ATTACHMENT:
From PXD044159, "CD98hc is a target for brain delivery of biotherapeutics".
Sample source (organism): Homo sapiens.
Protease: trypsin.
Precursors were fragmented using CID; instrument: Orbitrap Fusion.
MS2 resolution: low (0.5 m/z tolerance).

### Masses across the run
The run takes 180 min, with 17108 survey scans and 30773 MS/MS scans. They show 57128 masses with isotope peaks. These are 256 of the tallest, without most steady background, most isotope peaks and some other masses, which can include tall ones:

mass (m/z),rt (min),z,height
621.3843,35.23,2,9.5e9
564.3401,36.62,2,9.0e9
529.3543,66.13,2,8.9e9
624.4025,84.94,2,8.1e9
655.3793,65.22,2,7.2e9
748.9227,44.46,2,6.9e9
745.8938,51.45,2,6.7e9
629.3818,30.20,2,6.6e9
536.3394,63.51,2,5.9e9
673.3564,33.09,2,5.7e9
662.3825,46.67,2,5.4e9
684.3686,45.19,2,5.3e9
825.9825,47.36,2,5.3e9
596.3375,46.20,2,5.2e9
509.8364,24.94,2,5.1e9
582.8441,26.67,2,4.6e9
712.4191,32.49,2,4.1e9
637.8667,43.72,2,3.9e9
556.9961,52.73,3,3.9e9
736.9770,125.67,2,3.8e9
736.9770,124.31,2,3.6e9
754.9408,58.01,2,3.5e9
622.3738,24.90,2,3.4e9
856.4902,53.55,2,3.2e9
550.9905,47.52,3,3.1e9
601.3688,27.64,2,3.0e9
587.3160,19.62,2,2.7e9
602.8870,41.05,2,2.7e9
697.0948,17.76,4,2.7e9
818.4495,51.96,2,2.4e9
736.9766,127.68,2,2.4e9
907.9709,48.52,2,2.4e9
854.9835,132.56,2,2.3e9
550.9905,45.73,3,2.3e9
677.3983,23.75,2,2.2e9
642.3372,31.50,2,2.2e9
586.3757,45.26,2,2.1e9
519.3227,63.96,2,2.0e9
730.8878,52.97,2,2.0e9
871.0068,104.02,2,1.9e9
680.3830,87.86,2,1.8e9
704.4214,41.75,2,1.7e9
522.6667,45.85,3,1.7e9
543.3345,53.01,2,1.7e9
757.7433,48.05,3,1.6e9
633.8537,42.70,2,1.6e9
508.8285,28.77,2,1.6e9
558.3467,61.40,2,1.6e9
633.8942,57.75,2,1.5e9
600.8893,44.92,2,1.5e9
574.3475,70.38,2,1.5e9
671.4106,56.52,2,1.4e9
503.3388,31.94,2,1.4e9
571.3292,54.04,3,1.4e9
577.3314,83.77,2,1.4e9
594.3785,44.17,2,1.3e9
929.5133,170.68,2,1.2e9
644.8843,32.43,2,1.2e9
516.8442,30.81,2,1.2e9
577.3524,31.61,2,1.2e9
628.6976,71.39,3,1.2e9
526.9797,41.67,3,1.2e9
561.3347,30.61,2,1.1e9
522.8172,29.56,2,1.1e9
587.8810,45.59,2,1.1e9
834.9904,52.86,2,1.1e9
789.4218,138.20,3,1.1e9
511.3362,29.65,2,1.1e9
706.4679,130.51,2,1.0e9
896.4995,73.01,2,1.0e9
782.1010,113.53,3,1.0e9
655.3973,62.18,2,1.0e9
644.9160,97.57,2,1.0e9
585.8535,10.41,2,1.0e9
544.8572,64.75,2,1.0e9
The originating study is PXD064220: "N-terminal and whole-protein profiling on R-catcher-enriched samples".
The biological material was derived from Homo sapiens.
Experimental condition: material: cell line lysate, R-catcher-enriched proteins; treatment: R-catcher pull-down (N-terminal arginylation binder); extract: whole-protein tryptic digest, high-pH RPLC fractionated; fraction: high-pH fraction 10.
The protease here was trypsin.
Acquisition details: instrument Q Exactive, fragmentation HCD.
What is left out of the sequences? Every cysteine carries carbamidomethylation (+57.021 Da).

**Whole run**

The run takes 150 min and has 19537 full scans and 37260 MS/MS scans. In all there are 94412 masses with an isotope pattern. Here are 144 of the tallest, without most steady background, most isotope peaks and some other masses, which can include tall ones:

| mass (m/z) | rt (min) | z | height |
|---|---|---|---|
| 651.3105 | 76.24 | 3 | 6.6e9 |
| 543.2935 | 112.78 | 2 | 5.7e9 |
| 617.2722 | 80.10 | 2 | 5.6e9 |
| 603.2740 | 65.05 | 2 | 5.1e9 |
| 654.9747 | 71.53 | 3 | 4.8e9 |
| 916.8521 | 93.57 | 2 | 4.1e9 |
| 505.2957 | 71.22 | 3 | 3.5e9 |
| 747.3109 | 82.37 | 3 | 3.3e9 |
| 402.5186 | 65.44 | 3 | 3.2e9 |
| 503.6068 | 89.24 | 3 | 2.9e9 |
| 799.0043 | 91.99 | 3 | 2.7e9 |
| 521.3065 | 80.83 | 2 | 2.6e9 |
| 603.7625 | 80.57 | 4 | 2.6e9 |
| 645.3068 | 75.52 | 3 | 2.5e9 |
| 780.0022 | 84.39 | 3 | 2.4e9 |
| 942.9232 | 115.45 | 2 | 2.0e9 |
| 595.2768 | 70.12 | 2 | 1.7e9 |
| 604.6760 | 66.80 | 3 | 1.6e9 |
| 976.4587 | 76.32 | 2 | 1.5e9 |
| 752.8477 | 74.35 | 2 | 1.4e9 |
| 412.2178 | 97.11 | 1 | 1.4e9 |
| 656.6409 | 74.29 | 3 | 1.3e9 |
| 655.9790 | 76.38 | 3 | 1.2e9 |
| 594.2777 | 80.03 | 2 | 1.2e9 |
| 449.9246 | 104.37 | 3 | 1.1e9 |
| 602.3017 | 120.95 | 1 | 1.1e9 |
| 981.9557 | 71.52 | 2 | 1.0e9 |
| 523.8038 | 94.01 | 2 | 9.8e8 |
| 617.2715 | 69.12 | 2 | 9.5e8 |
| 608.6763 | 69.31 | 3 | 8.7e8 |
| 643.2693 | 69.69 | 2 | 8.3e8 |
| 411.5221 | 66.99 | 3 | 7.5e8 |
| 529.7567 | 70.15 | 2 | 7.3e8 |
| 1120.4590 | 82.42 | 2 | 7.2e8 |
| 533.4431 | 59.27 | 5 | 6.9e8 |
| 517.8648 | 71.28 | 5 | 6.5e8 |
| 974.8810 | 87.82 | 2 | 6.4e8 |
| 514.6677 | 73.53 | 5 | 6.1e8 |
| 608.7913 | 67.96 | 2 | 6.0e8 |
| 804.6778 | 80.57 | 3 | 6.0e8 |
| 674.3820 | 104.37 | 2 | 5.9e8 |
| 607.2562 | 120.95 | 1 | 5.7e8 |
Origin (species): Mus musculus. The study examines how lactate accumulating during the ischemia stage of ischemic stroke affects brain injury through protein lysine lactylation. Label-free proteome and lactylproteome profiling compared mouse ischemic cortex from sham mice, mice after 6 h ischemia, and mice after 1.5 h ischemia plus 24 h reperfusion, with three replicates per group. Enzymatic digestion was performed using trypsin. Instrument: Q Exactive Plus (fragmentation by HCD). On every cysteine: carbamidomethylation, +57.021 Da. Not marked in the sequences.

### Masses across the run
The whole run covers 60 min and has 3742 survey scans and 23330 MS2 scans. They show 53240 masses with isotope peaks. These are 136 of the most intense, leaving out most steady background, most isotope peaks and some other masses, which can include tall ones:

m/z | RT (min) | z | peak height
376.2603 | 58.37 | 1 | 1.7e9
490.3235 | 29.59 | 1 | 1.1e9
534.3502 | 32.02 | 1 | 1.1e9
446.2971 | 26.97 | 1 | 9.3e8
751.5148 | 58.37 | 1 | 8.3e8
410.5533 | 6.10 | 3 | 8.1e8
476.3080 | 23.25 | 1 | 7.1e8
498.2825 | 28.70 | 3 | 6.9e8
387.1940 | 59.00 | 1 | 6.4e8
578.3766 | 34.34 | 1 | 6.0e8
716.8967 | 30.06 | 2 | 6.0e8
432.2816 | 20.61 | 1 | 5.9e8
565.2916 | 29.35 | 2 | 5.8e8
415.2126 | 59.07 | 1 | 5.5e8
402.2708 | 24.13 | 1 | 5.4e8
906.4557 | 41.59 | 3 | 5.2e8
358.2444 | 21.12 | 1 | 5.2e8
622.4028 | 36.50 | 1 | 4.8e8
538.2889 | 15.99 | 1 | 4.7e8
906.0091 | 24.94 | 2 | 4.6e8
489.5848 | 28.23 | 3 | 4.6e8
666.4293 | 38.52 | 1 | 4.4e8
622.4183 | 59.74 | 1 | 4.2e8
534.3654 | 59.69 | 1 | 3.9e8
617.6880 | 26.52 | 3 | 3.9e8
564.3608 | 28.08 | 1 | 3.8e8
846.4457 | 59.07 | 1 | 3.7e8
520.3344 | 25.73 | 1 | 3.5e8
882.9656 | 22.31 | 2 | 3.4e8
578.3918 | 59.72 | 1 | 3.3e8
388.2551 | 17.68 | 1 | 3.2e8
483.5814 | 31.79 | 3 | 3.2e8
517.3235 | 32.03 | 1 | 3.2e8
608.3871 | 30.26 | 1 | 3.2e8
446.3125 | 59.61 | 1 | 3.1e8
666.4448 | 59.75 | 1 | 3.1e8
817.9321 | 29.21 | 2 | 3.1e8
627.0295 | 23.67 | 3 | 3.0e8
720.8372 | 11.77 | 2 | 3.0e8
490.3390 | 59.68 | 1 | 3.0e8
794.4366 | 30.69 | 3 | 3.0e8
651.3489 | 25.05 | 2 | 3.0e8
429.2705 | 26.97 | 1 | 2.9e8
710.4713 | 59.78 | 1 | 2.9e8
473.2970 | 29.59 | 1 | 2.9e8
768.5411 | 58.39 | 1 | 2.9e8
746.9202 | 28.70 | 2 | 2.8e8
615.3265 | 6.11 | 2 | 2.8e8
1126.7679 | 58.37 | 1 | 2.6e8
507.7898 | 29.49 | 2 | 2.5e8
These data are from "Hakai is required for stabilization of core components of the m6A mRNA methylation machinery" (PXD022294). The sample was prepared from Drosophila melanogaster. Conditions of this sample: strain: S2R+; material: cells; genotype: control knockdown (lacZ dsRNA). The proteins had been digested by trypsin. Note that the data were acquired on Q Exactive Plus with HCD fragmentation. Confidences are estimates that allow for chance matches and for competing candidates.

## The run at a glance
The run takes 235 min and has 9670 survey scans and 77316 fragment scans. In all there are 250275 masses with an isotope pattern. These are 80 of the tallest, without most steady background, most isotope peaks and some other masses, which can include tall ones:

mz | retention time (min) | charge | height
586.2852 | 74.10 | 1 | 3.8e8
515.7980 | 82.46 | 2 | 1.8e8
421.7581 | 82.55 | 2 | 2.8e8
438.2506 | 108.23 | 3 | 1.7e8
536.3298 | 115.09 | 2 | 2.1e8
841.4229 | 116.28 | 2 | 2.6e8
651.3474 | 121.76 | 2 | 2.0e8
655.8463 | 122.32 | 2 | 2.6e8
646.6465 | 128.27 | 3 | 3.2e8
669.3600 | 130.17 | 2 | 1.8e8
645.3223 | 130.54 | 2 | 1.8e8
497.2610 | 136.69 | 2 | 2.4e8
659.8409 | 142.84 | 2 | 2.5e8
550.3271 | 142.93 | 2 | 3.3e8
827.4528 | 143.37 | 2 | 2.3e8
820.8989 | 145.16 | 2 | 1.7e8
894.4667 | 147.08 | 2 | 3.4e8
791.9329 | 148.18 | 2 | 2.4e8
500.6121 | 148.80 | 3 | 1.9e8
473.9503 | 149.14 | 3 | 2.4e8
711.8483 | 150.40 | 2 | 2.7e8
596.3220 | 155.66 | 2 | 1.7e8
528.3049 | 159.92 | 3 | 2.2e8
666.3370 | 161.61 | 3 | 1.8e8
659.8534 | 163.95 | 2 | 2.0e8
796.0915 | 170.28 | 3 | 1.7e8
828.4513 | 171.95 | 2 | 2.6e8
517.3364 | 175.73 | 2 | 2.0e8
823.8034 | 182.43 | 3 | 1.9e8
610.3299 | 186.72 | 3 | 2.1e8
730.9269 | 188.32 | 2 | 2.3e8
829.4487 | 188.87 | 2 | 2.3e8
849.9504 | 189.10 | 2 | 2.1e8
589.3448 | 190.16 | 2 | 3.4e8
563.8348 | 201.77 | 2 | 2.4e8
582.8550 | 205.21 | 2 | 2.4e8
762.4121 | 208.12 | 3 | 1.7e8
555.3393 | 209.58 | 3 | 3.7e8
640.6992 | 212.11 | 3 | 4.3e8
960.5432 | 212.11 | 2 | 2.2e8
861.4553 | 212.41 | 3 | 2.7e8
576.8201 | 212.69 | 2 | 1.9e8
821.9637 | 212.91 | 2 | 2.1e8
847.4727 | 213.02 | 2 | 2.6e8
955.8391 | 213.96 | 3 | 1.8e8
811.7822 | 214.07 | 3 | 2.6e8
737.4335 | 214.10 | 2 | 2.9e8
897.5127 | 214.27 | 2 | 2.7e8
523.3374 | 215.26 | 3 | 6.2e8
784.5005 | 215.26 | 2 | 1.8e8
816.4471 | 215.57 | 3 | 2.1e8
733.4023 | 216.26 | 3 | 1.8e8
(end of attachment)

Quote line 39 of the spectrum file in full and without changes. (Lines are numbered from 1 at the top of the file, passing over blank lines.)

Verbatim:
736.9766,127.68,2,2.4e9